The field of physical anthropology deals with issues that everyone thinks about and cares about: our origins, our evolutionary history, and why we look and act the way we do. The field has benefited greatly by increased attention from the media, from popular books, and from several television series. There is a multitude of topics considered by physical anthropologists, including human and primate origins, primate societies, growth and development, genetics, forensic science, and nutrition. Most physical anthropology graduate students have traditionally aspired to research and/or teaching careers at a university. However, during the last decade there has been an increased interest in non-traditional careers outside the ivory tower, primarily because the number of new physical anthropology Ph.D.s exceeds the number of jobs available in anthropology departments. Because physical anthropology encompasses a variety of research interests, students are broadly trained and have a wealth of talents and skills that make them competitive for non-academic careers. However, pursuing opportunities outside the academy requires thoughtful planning and training. This collection serves as a reference for students contemplating a career in physical anthropology within or outside the academy. Several rewarding career paths that physical anthropologists have chosen are described. Students will understand how anthropological theory, methods, and training are applicable to job responsibilities and career development. This book will also help departments of anthropology design coursework and training programs that will make their students more competitive. In sum, the future of anthropology seems promising given the discipline's broad scope and concern for issues faced by contemporary society, and physical anthropologists will be playing an increased role in many arenas.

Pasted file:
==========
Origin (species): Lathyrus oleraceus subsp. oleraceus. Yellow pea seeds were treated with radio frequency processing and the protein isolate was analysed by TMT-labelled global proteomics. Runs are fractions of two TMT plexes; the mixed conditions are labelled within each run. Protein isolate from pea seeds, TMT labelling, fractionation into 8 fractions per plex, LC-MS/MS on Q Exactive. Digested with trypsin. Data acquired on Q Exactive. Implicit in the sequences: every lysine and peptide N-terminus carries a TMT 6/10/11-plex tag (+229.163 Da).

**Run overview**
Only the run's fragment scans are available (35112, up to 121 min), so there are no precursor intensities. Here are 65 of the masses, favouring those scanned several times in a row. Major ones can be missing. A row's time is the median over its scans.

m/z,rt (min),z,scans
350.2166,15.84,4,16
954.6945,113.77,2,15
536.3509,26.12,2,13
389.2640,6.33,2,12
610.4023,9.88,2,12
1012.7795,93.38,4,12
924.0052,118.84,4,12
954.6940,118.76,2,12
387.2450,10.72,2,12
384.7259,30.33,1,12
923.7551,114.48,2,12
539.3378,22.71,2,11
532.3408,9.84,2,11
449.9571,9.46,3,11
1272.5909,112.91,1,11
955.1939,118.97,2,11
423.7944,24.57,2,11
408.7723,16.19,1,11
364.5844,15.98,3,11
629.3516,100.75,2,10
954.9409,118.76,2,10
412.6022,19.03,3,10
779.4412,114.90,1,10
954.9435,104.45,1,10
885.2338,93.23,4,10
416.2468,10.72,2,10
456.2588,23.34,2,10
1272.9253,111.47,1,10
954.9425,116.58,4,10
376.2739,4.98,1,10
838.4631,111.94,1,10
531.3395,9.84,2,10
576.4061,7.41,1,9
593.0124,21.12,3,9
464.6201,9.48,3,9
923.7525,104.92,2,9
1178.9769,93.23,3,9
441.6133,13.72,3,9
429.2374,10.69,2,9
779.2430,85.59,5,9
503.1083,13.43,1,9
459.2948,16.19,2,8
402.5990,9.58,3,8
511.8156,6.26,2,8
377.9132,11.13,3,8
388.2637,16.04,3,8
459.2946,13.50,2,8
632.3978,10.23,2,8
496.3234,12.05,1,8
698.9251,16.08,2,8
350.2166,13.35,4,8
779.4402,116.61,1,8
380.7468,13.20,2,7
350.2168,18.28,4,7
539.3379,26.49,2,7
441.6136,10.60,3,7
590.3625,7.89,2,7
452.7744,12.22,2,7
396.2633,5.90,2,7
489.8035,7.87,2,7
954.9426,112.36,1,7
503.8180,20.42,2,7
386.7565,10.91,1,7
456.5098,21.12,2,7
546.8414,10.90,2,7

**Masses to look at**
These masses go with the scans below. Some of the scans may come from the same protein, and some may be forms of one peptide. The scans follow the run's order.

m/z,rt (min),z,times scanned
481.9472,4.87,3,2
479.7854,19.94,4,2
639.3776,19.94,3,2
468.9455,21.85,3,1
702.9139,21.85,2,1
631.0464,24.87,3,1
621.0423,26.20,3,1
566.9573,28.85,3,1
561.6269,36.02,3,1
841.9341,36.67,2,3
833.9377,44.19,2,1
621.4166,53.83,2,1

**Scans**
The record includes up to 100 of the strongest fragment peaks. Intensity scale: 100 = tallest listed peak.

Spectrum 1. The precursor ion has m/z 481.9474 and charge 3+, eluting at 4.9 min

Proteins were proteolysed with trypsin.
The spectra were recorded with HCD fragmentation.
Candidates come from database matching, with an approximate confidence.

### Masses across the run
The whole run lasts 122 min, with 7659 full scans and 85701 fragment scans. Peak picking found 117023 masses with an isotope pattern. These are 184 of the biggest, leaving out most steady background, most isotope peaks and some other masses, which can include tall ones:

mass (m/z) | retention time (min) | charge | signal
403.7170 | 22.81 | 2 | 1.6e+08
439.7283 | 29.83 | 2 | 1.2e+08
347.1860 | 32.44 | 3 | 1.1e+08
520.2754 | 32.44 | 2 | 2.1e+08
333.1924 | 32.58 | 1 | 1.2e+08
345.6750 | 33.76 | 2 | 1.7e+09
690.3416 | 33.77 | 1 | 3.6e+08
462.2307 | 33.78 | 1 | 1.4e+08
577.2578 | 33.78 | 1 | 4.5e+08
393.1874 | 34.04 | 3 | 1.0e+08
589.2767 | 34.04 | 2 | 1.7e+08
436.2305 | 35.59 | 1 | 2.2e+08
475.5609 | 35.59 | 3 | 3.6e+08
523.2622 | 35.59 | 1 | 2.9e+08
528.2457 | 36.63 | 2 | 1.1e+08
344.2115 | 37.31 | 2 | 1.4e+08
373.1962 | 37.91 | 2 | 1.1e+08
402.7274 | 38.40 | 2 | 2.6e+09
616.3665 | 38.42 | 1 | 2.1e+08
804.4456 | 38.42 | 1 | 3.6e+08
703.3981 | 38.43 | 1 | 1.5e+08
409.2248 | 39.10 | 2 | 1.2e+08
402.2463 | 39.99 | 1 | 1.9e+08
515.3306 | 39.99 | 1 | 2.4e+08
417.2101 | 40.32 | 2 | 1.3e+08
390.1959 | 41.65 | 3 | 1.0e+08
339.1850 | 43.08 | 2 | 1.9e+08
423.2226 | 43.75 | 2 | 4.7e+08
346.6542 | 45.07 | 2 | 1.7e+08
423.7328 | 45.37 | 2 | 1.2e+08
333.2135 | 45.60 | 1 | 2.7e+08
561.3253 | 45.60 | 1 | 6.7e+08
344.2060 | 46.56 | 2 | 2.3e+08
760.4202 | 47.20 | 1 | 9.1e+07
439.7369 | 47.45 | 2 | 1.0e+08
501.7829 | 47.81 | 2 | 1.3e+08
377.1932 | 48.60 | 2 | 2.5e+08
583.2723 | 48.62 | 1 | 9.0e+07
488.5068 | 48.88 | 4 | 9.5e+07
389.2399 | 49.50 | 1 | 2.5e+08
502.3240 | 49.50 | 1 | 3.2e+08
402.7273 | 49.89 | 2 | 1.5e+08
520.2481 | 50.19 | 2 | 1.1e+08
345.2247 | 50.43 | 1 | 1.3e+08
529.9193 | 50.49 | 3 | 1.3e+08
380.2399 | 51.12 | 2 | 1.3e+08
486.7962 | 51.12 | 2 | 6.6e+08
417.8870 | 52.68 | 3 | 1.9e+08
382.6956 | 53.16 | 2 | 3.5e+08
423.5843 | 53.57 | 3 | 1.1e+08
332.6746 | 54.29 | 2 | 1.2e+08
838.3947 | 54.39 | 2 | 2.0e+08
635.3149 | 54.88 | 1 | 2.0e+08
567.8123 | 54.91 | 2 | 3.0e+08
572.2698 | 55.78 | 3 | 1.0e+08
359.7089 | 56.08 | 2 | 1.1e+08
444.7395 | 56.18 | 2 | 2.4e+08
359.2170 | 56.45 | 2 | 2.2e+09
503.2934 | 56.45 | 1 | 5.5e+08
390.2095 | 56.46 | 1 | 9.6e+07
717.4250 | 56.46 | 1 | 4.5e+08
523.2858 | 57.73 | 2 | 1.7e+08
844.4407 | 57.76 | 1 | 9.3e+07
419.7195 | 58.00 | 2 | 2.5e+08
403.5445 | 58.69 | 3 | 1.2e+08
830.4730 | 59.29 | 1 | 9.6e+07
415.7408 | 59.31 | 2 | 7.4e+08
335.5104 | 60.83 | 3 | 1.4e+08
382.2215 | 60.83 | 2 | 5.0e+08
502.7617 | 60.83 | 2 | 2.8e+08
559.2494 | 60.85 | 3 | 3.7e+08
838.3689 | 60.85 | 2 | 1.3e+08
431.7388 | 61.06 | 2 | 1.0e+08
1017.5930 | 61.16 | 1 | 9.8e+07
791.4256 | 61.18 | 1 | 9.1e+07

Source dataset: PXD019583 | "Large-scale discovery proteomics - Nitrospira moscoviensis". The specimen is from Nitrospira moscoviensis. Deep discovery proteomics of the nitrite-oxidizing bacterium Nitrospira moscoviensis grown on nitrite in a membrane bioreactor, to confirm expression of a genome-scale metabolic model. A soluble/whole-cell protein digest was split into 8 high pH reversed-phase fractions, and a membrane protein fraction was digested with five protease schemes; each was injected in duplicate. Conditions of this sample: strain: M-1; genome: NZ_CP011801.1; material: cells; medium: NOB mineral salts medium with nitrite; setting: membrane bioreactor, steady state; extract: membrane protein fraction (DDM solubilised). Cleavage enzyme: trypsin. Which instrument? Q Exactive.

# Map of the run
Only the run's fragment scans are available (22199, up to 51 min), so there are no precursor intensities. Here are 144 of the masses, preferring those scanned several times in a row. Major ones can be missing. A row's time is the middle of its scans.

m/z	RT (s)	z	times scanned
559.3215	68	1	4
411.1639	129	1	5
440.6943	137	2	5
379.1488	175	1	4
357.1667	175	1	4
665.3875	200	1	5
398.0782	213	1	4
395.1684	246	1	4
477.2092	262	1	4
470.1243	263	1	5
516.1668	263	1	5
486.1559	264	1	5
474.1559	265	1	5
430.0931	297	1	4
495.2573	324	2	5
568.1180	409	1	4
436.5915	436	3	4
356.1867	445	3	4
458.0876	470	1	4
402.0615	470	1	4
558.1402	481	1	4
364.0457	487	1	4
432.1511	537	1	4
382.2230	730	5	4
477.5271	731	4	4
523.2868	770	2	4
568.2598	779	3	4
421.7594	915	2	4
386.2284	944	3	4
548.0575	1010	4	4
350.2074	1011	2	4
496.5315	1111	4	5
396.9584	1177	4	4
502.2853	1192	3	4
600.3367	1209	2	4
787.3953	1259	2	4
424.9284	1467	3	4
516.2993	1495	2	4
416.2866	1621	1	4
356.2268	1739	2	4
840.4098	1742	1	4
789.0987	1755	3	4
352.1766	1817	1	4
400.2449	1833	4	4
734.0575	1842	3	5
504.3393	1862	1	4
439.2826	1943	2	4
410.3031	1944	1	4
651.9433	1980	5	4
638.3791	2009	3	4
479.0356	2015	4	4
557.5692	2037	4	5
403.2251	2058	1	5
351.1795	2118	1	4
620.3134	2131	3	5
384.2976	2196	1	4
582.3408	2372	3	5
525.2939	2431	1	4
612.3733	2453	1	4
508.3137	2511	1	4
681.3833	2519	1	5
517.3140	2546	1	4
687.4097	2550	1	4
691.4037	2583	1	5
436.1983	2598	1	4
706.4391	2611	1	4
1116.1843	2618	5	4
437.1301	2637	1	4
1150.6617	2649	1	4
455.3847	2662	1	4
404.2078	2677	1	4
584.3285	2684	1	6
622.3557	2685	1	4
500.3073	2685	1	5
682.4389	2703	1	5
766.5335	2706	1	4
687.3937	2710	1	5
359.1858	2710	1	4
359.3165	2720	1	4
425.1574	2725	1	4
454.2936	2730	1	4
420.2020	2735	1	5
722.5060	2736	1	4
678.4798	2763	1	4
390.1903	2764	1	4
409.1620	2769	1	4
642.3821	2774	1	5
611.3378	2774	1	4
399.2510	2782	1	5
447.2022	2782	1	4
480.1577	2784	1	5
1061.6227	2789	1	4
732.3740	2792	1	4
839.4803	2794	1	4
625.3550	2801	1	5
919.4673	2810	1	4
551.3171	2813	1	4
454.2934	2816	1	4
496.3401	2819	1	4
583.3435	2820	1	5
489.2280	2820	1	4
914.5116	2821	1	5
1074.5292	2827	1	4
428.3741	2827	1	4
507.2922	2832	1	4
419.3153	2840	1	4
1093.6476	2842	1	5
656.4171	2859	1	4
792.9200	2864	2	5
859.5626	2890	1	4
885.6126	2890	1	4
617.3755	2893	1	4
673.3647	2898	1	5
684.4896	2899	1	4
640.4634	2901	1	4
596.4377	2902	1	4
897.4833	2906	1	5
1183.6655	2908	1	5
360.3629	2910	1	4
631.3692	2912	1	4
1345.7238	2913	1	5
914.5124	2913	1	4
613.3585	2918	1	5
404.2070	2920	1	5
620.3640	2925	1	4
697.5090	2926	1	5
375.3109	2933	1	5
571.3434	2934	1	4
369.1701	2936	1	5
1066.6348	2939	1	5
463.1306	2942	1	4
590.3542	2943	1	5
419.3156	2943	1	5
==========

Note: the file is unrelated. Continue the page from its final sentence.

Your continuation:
Publication Date: 2001